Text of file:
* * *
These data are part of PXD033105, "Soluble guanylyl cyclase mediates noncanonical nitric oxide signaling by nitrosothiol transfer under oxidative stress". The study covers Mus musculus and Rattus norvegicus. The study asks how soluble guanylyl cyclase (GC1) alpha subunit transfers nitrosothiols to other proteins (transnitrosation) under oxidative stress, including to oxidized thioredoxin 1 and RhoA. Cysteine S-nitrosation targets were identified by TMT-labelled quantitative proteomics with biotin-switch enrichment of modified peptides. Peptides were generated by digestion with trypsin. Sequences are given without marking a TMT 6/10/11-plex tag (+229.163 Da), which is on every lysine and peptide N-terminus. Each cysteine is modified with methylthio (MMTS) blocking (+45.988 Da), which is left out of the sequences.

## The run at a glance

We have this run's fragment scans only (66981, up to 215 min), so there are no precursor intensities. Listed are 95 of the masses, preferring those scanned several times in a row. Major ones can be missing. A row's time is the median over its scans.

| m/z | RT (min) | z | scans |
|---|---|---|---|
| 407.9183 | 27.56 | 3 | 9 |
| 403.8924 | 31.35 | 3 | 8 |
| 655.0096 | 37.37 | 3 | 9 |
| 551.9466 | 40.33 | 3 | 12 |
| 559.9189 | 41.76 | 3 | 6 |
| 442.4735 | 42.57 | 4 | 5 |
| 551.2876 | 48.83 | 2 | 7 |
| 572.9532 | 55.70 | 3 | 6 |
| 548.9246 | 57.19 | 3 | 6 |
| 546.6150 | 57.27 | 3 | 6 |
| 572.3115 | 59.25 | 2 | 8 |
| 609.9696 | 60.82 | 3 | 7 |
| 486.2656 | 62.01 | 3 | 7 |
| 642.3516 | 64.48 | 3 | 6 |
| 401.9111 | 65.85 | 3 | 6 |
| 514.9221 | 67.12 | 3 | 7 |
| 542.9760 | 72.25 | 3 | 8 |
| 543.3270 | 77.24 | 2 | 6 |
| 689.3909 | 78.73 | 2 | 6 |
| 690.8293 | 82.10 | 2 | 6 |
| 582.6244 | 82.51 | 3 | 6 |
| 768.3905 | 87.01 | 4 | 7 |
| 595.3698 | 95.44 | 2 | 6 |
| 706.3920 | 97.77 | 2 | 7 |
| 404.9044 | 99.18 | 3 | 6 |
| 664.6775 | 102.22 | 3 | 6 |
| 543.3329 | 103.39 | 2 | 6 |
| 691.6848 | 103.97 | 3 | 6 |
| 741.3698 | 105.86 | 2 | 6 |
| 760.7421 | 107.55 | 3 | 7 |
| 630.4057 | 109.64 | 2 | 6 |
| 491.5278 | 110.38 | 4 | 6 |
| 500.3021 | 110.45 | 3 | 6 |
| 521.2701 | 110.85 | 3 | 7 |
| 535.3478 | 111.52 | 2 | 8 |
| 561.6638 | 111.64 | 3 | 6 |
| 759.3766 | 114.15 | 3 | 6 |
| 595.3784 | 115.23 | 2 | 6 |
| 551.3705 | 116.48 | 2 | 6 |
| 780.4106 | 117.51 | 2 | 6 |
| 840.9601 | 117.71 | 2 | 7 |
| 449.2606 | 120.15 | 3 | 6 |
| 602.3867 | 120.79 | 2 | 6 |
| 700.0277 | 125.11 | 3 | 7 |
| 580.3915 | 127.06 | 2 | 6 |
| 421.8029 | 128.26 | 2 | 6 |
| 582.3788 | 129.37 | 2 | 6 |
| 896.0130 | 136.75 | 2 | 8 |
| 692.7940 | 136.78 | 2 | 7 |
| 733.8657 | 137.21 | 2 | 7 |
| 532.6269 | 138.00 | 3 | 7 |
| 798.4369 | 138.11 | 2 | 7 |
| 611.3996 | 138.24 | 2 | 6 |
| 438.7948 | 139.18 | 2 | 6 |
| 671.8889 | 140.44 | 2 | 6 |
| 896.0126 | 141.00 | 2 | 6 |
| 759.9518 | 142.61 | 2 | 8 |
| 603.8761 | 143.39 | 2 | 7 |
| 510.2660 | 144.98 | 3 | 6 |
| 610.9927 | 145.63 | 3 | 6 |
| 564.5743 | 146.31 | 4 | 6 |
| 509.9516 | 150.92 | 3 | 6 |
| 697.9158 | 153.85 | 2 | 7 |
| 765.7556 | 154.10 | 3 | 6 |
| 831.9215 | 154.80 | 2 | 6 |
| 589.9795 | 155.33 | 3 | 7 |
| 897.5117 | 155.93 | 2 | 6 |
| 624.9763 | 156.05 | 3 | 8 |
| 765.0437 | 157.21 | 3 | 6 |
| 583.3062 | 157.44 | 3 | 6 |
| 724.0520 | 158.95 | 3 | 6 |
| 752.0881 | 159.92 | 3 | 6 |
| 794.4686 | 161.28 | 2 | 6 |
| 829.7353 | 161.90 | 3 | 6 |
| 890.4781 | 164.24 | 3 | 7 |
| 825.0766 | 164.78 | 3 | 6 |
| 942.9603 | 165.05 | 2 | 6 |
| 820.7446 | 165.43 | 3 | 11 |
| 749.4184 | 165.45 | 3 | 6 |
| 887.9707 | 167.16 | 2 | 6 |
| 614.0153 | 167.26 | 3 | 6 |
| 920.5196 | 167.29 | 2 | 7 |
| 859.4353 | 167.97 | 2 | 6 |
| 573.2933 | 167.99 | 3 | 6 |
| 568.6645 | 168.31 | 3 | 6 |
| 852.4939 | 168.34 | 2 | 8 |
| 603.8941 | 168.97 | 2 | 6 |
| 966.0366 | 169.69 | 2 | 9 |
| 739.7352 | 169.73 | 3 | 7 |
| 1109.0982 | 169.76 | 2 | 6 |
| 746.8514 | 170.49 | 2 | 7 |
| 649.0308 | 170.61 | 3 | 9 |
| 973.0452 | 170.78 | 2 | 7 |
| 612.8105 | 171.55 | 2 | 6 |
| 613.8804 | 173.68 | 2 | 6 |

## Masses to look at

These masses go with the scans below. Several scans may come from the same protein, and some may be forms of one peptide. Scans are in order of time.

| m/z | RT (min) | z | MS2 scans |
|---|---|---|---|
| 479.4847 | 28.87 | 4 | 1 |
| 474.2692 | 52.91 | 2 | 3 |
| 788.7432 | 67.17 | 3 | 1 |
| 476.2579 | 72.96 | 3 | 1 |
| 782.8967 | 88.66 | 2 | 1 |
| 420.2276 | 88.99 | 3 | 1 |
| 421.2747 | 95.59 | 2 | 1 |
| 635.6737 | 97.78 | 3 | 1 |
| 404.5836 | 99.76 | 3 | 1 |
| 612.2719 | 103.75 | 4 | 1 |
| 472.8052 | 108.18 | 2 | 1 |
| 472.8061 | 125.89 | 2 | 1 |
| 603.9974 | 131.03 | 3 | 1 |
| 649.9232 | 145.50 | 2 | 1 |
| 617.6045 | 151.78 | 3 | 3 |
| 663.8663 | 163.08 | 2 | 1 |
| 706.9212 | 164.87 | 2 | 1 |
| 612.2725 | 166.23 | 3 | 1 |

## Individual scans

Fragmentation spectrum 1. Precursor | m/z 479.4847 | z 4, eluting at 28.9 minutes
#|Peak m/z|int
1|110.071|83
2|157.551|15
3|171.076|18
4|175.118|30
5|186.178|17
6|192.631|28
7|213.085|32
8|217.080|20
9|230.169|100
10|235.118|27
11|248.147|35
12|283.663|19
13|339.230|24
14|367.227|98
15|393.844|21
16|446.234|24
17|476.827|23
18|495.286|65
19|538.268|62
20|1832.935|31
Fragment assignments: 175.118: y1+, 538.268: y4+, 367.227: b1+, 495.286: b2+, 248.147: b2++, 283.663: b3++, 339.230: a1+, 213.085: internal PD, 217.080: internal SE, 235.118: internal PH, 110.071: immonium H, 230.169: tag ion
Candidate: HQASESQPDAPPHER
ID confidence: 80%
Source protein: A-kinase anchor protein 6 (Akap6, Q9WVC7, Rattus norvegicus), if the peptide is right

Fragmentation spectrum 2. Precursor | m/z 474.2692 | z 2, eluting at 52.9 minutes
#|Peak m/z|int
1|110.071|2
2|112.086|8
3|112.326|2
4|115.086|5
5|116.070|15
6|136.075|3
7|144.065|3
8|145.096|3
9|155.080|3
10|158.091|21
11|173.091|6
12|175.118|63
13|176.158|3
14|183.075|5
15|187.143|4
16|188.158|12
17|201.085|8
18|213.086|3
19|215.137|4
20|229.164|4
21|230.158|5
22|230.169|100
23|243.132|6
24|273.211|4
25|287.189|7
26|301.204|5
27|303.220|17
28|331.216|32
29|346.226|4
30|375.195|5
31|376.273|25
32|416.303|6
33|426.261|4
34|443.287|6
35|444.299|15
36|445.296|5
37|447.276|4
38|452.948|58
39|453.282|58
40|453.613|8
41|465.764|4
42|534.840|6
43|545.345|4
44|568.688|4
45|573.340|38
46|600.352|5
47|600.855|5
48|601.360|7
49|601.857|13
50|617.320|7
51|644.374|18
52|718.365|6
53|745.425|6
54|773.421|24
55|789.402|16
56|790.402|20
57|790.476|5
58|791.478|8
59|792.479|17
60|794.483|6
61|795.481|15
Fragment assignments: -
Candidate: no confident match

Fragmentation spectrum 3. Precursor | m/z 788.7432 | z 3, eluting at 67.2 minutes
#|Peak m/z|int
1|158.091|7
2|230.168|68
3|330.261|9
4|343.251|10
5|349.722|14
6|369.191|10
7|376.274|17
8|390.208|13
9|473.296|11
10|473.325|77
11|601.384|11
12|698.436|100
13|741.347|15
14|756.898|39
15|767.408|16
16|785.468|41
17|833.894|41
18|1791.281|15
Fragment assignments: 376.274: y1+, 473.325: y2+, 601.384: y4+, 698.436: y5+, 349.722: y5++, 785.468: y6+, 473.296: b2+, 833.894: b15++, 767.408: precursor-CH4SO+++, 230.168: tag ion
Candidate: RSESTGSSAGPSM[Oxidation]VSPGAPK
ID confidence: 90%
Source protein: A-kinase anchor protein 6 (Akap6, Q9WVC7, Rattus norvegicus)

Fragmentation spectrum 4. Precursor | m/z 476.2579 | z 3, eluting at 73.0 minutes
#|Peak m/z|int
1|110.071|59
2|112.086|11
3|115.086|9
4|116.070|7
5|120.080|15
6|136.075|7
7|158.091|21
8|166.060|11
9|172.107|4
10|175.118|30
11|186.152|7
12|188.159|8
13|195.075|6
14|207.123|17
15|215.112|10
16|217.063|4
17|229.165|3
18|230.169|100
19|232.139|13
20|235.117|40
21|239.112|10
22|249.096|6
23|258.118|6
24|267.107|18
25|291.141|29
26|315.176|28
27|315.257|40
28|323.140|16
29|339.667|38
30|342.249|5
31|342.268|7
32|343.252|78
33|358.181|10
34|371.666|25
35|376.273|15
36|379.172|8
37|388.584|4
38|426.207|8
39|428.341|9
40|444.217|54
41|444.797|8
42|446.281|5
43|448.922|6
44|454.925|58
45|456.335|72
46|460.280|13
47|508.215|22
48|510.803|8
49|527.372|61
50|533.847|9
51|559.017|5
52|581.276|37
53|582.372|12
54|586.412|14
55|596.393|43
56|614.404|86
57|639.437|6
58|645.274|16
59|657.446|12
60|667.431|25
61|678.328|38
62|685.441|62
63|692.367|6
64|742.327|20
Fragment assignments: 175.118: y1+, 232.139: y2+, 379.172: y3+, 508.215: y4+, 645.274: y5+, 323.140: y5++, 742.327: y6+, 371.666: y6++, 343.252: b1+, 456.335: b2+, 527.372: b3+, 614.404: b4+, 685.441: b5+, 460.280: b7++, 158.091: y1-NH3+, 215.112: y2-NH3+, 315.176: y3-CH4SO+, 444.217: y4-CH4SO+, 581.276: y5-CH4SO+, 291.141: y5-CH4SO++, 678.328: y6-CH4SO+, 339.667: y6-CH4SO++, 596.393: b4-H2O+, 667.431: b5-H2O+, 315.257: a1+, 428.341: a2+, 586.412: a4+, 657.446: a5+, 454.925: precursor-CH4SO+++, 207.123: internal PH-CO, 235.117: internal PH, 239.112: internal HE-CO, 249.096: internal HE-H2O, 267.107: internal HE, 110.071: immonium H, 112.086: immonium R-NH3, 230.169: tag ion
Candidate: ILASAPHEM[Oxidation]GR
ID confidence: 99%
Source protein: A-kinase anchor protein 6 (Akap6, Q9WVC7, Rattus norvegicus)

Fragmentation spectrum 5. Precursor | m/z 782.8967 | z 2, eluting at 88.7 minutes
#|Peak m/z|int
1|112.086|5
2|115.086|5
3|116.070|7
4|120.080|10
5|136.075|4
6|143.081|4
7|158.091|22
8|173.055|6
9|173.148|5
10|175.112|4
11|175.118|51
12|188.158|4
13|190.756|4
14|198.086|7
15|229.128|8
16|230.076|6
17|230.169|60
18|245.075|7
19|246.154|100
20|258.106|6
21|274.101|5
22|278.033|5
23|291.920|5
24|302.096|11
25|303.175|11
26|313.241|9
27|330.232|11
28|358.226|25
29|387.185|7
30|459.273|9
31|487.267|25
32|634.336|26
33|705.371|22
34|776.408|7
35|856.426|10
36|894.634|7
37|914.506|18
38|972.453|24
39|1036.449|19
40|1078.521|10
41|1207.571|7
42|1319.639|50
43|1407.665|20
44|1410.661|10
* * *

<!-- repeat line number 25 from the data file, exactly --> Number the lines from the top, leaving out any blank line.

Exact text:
| 690.8293 | 82.10 | 2 | 6 |